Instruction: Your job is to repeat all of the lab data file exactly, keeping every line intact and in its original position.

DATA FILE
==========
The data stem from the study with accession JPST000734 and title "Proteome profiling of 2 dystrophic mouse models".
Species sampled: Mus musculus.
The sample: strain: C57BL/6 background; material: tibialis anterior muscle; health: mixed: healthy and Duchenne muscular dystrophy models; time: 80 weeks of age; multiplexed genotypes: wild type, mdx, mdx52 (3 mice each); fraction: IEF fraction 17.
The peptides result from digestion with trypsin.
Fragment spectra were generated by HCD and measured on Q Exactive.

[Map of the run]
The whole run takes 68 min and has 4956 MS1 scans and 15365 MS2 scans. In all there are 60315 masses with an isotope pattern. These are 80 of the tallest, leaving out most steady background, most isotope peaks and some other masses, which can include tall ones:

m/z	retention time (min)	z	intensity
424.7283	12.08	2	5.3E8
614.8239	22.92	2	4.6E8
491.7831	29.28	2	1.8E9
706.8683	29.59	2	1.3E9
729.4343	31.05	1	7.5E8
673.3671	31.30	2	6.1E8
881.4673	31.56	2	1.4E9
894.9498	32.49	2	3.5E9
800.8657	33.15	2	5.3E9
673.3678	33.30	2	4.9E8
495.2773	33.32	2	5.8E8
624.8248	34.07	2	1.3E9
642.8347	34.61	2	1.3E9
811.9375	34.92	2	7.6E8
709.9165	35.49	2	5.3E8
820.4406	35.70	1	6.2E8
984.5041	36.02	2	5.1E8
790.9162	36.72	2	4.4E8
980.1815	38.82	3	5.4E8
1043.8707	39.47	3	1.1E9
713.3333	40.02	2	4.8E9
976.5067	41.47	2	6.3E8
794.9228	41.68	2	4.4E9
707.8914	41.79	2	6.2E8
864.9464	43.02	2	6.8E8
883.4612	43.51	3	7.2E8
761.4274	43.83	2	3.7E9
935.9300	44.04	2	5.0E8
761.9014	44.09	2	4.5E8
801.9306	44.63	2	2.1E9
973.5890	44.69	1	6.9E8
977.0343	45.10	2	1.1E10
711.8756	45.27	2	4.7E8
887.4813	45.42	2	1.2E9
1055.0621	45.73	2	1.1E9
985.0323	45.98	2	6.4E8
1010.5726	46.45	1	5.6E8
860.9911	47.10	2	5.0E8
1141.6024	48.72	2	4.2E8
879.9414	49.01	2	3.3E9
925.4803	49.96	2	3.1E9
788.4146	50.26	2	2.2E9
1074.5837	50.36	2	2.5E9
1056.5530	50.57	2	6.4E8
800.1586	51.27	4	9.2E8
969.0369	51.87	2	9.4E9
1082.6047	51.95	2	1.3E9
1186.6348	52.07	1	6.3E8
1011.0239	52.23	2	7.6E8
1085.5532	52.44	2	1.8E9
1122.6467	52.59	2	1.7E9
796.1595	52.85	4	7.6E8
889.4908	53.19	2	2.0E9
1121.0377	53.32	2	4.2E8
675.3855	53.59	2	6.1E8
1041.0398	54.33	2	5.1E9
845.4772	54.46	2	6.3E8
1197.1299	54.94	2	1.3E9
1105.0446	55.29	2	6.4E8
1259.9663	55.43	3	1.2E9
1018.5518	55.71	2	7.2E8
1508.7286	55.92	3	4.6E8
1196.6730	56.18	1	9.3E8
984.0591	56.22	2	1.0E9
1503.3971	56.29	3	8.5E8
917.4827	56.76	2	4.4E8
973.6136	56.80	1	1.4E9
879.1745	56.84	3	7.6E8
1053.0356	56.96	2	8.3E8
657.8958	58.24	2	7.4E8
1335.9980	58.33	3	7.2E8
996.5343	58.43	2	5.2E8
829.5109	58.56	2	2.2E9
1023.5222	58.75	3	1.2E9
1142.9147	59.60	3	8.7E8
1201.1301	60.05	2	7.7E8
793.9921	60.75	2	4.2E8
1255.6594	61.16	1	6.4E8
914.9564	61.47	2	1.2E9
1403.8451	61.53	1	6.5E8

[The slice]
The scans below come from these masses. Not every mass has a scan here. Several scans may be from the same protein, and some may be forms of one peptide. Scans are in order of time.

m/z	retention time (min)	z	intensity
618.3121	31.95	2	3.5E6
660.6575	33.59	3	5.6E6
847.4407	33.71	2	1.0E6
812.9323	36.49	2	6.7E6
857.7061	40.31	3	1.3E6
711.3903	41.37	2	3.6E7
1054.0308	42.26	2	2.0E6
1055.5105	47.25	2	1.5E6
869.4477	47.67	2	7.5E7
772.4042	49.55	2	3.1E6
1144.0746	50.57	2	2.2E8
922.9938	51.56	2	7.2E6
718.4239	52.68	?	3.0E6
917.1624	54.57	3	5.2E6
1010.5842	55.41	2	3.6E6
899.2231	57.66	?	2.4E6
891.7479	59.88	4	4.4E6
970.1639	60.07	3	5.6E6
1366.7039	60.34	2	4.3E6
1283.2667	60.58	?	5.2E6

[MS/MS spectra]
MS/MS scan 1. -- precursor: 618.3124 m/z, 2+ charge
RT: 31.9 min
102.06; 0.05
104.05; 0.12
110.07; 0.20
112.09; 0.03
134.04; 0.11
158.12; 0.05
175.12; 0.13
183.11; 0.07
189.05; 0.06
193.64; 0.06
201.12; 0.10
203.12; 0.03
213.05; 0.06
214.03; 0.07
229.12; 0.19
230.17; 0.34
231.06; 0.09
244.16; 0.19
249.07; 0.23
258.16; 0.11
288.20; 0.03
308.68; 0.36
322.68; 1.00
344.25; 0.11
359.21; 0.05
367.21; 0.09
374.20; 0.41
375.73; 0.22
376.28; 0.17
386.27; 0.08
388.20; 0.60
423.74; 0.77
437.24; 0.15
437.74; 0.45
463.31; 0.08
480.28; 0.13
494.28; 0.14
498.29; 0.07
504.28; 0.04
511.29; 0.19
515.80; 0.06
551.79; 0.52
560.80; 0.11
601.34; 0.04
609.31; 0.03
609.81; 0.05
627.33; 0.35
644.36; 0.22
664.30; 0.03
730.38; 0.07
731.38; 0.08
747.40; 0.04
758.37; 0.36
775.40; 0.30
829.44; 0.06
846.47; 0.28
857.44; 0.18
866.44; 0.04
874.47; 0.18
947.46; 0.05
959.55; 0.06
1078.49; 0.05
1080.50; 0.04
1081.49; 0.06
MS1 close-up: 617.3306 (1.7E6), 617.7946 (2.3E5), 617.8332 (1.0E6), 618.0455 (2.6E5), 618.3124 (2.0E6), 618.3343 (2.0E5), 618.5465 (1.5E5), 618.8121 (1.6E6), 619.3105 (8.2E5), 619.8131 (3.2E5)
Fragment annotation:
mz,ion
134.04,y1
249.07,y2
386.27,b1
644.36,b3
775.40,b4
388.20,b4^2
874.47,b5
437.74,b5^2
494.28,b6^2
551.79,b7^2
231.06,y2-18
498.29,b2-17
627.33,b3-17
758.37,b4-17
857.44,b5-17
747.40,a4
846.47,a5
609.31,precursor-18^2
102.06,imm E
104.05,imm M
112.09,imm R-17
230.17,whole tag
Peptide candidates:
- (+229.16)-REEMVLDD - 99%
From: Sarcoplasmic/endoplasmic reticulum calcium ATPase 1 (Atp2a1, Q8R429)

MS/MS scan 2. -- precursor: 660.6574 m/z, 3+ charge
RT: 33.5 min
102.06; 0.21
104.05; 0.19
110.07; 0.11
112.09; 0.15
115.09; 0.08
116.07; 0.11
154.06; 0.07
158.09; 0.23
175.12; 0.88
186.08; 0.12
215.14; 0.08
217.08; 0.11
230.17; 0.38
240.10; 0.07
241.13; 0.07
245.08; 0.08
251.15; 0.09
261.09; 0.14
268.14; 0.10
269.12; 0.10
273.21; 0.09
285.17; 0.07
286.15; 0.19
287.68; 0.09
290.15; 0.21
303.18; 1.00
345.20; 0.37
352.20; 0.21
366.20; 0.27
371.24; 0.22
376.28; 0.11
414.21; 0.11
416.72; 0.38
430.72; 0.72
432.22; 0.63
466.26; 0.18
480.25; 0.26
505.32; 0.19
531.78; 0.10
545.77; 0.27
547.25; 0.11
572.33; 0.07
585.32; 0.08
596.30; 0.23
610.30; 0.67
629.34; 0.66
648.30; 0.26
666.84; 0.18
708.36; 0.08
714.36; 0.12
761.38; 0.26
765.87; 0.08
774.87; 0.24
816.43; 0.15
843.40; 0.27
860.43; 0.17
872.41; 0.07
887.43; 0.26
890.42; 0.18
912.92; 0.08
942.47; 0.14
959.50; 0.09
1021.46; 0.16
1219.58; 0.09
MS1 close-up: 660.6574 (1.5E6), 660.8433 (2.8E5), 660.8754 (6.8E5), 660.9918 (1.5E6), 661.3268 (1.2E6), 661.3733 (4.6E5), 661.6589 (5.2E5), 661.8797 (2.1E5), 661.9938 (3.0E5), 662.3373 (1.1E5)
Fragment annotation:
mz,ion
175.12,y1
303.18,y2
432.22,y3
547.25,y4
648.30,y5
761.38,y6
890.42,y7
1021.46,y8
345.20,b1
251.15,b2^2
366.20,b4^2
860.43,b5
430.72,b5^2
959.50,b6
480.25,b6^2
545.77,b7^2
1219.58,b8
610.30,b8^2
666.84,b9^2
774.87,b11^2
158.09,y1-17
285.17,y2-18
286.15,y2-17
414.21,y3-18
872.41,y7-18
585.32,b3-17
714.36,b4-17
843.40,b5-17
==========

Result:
The data stem from the study with accession JPST000734 and title "Proteome profiling of 2 dystrophic mouse models".
Species sampled: Mus musculus.
The sample: strain: C57BL/6 background; material: tibialis anterior muscle; health: mixed: healthy and Duchenne muscular dystrophy models; time: 80 weeks of age; multiplexed genotypes: wild type, mdx, mdx52 (3 mice each); fraction: IEF fraction 17.
The peptides result from digestion with trypsin.
Fragment spectra were generated by HCD and measured on Q Exactive.

[Map of the run]
The whole run takes 68 min and has 4956 MS1 scans and 15365 MS2 scans. In all there are 60315 masses with an isotope pattern. These are 80 of the tallest, leaving out most steady background, most isotope peaks and some other masses, which can include tall ones:

m/z	retention time (min)	z	intensity
424.7283	12.08	2	5.3E8
614.8239	22.92	2	4.6E8
491.7831	29.28	2	1.8E9
706.8683	29.59	2	1.3E9
729.4343	31.05	1	7.5E8
673.3671	31.30	2	6.1E8
881.4673	31.56	2	1.4E9
894.9498	32.49	2	3.5E9
800.8657	33.15	2	5.3E9
673.3678	33.30	2	4.9E8
495.2773	33.32	2	5.8E8
624.8248	34.07	2	1.3E9
642.8347	34.61	2	1.3E9
811.9375	34.92	2	7.6E8
709.9165	35.49	2	5.3E8
820.4406	35.70	1	6.2E8
984.5041	36.02	2	5.1E8
790.9162	36.72	2	4.4E8
980.1815	38.82	3	5.4E8
1043.8707	39.47	3	1.1E9
713.3333	40.02	2	4.8E9
976.5067	41.47	2	6.3E8
794.9228	41.68	2	4.4E9
707.8914	41.79	2	6.2E8
864.9464	43.02	2	6.8E8
883.4612	43.51	3	7.2E8
761.4274	43.83	2	3.7E9
935.9300	44.04	2	5.0E8
761.9014	44.09	2	4.5E8
801.9306	44.63	2	2.1E9
973.5890	44.69	1	6.9E8
977.0343	45.10	2	1.1E10
711.8756	45.27	2	4.7E8
887.4813	45.42	2	1.2E9
1055.0621	45.73	2	1.1E9
985.0323	45.98	2	6.4E8
1010.5726	46.45	1	5.6E8
860.9911	47.10	2	5.0E8
1141.6024	48.72	2	4.2E8
879.9414	49.01	2	3.3E9
925.4803	49.96	2	3.1E9
788.4146	50.26	2	2.2E9
1074.5837	50.36	2	2.5E9
1056.5530	50.57	2	6.4E8
800.1586	51.27	4	9.2E8
969.0369	51.87	2	9.4E9
1082.6047	51.95	2	1.3E9
1186.6348	52.07	1	6.3E8
1011.0239	52.23	2	7.6E8
1085.5532	52.44	2	1.8E9
1122.6467	52.59	2	1.7E9
796.1595	52.85	4	7.6E8
889.4908	53.19	2	2.0E9
1121.0377	53.32	2	4.2E8
675.3855	53.59	2	6.1E8
1041.0398	54.33	2	5.1E9
845.4772	54.46	2	6.3E8
1197.1299	54.94	2	1.3E9
1105.0446	55.29	2	6.4E8
1259.9663	55.43	3	1.2E9
1018.5518	55.71	2	7.2E8
1508.7286	55.92	3	4.6E8
1196.6730	56.18	1	9.3E8
984.0591	56.22	2	1.0E9
1503.3971	56.29	3	8.5E8
917.4827	56.76	2	4.4E8
973.6136	56.80	1	1.4E9
879.1745	56.84	3	7.6E8
1053.0356	56.96	2	8.3E8
657.8958	58.24	2	7.4E8
1335.9980	58.33	3	7.2E8
996.5343	58.43	2	5.2E8
829.5109	58.56	2	2.2E9
1023.5222	58.75	3	1.2E9
1142.9147	59.60	3	8.7E8
1201.1301	60.05	2	7.7E8
793.9921	60.75	2	4.2E8
1255.6594	61.16	1	6.4E8
914.9564	61.47	2	1.2E9
1403.8451	61.53	1	6.5E8

[The slice]
The scans below come from these masses. Not every mass has a scan here. Several scans may be from the same protein, and some may be forms of one peptide. Scans are in order of time.

m/z	retention time (min)	z	intensity
618.3121	31.95	2	3.5E6
660.6575	33.59	3	5.6E6
847.4407	33.71	2	1.0E6
812.9323	36.49	2	6.7E6
857.7061	40.31	3	1.3E6
711.3903	41.37	2	3.6E7
1054.0308	42.26	2	2.0E6
1055.5105	47.25	2	1.5E6
869.4477	47.67	2	7.5E7
772.4042	49.55	2	3.1E6
1144.0746	50.57	2	2.2E8
922.9938	51.56	2	7.2E6
718.4239	52.68	?	3.0E6
917.1624	54.57	3	5.2E6
1010.5842	55.41	2	3.6E6
899.2231	57.66	?	2.4E6
891.7479	59.88	4	4.4E6
970.1639	60.07	3	5.6E6
1366.7039	60.34	2	4.3E6
1283.2667	60.58	?	5.2E6

[MS/MS spectra]
MS/MS scan 1. -- precursor: 618.3124 m/z, 2+ charge
RT: 31.9 min
102.06; 0.05
104.05; 0.12
110.07; 0.20
112.09; 0.03
134.04; 0.11
158.12; 0.05
175.12; 0.13
183.11; 0.07
189.05; 0.06
193.64; 0.06
201.12; 0.10
203.12; 0.03
213.05; 0.06
214.03; 0.07
229.12; 0.19
230.17; 0.34
231.06; 0.09
244.16; 0.19
249.07; 0.23
258.16; 0.11
288.20; 0.03
308.68; 0.36
322.68; 1.00
344.25; 0.11
359.21; 0.05
367.21; 0.09
374.20; 0.41
375.73; 0.22
376.28; 0.17
386.27; 0.08
388.20; 0.60
423.74; 0.77
437.24; 0.15
437.74; 0.45
463.31; 0.08
480.28; 0.13
494.28; 0.14
498.29; 0.07
504.28; 0.04
511.29; 0.19
515.80; 0.06
551.79; 0.52
560.80; 0.11
601.34; 0.04
609.31; 0.03
609.81; 0.05
627.33; 0.35
644.36; 0.22
664.30; 0.03
730.38; 0.07
731.38; 0.08
747.40; 0.04
758.37; 0.36
775.40; 0.30
829.44; 0.06
846.47; 0.28
857.44; 0.18
866.44; 0.04
874.47; 0.18
947.46; 0.05
959.55; 0.06
1078.49; 0.05
1080.50; 0.04
1081.49; 0.06
MS1 close-up: 617.3306 (1.7E6), 617.7946 (2.3E5), 617.8332 (1.0E6), 618.0455 (2.6E5), 618.3124 (2.0E6), 618.3343 (2.0E5), 618.5465 (1.5E5), 618.8121 (1.6E6), 619.3105 (8.2E5), 619.8131 (3.2E5)
Fragment annotation:
mz,ion
134.04,y1
249.07,y2
386.27,b1
644.36,b3
775.40,b4
388.20,b4^2
874.47,b5
437.74,b5^2
494.28,b6^2
551.79,b7^2
231.06,y2-18
498.29,b2-17
627.33,b3-17
758.37,b4-17
857.44,b5-17
747.40,a4
846.47,a5
609.31,precursor-18^2
102.06,imm E
104.05,imm M
112.09,imm R-17
230.17,whole tag
Peptide candidates:
- (+229.16)-REEMVLDD - 99%
From: Sarcoplasmic/endoplasmic reticulum calcium ATPase 1 (Atp2a1, Q8R429)

MS/MS scan 2. -- precursor: 660.6574 m/z, 3+ charge
RT: 33.5 min
102.06; 0.21
104.05; 0.19
110.07; 0.11
112.09; 0.15
115.09; 0.08
116.07; 0.11
154.06; 0.07
158.09; 0.23
175.12; 0.88
186.08; 0.12
215.14; 0.08
217.08; 0.11
230.17; 0.38
240.10; 0.07
241.13; 0.07
245.08; 0.08
251.15; 0.09
261.09; 0.14
268.14; 0.10
269.12; 0.10
273.21; 0.09
285.17; 0.07
286.15; 0.19
287.68; 0.09
290.15; 0.21
303.18; 1.00
345.20; 0.37
352.20; 0.21
366.20; 0.27
371.24; 0.22
376.28; 0.11
414.21; 0.11
416.72; 0.38
430.72; 0.72
432.22; 0.63
466.26; 0.18
480.25; 0.26
505.32; 0.19
531.78; 0.10
545.77; 0.27
547.25; 0.11
572.33; 0.07
585.32; 0.08
596.30; 0.23
610.30; 0.67
629.34; 0.66
648.30; 0.26
666.84; 0.18
708.36; 0.08
714.36; 0.12
761.38; 0.26
765.87; 0.08
774.87; 0.24
816.43; 0.15
843.40; 0.27
860.43; 0.17
872.41; 0.07
887.43; 0.26
890.42; 0.18
912.92; 0.08
942.47; 0.14
959.50; 0.09
1021.46; 0.16
1219.58; 0.09
MS1 close-up: 660.6574 (1.5E6), 660.8433 (2.8E5), 660.8754 (6.8E5), 660.9918 (1.5E6), 661.3268 (1.2E6), 661.3733 (4.6E5), 661.6589 (5.2E5), 661.8797 (2.1E5), 661.9938 (3.0E5), 662.3373 (1.1E5)
Fragment annotation:
mz,ion
175.12,y1
303.18,y2
432.22,y3
547.25,y4
648.30,y5
761.38,y6
890.42,y7
1021.46,y8
345.20,b1
251.15,b2^2
366.20,b4^2
860.43,b5
430.72,b5^2
959.50,b6
480.25,b6^2
545.77,b7^2
1219.58,b8
610.30,b8^2
666.84,b9^2
774.87,b11^2
158.09,y1-17
285.17,y2-18
286.15,y2-17
414.21,y3-18
872.41,y7-18
585.32,b3-17
714.36,b4-17
843.40,b5-17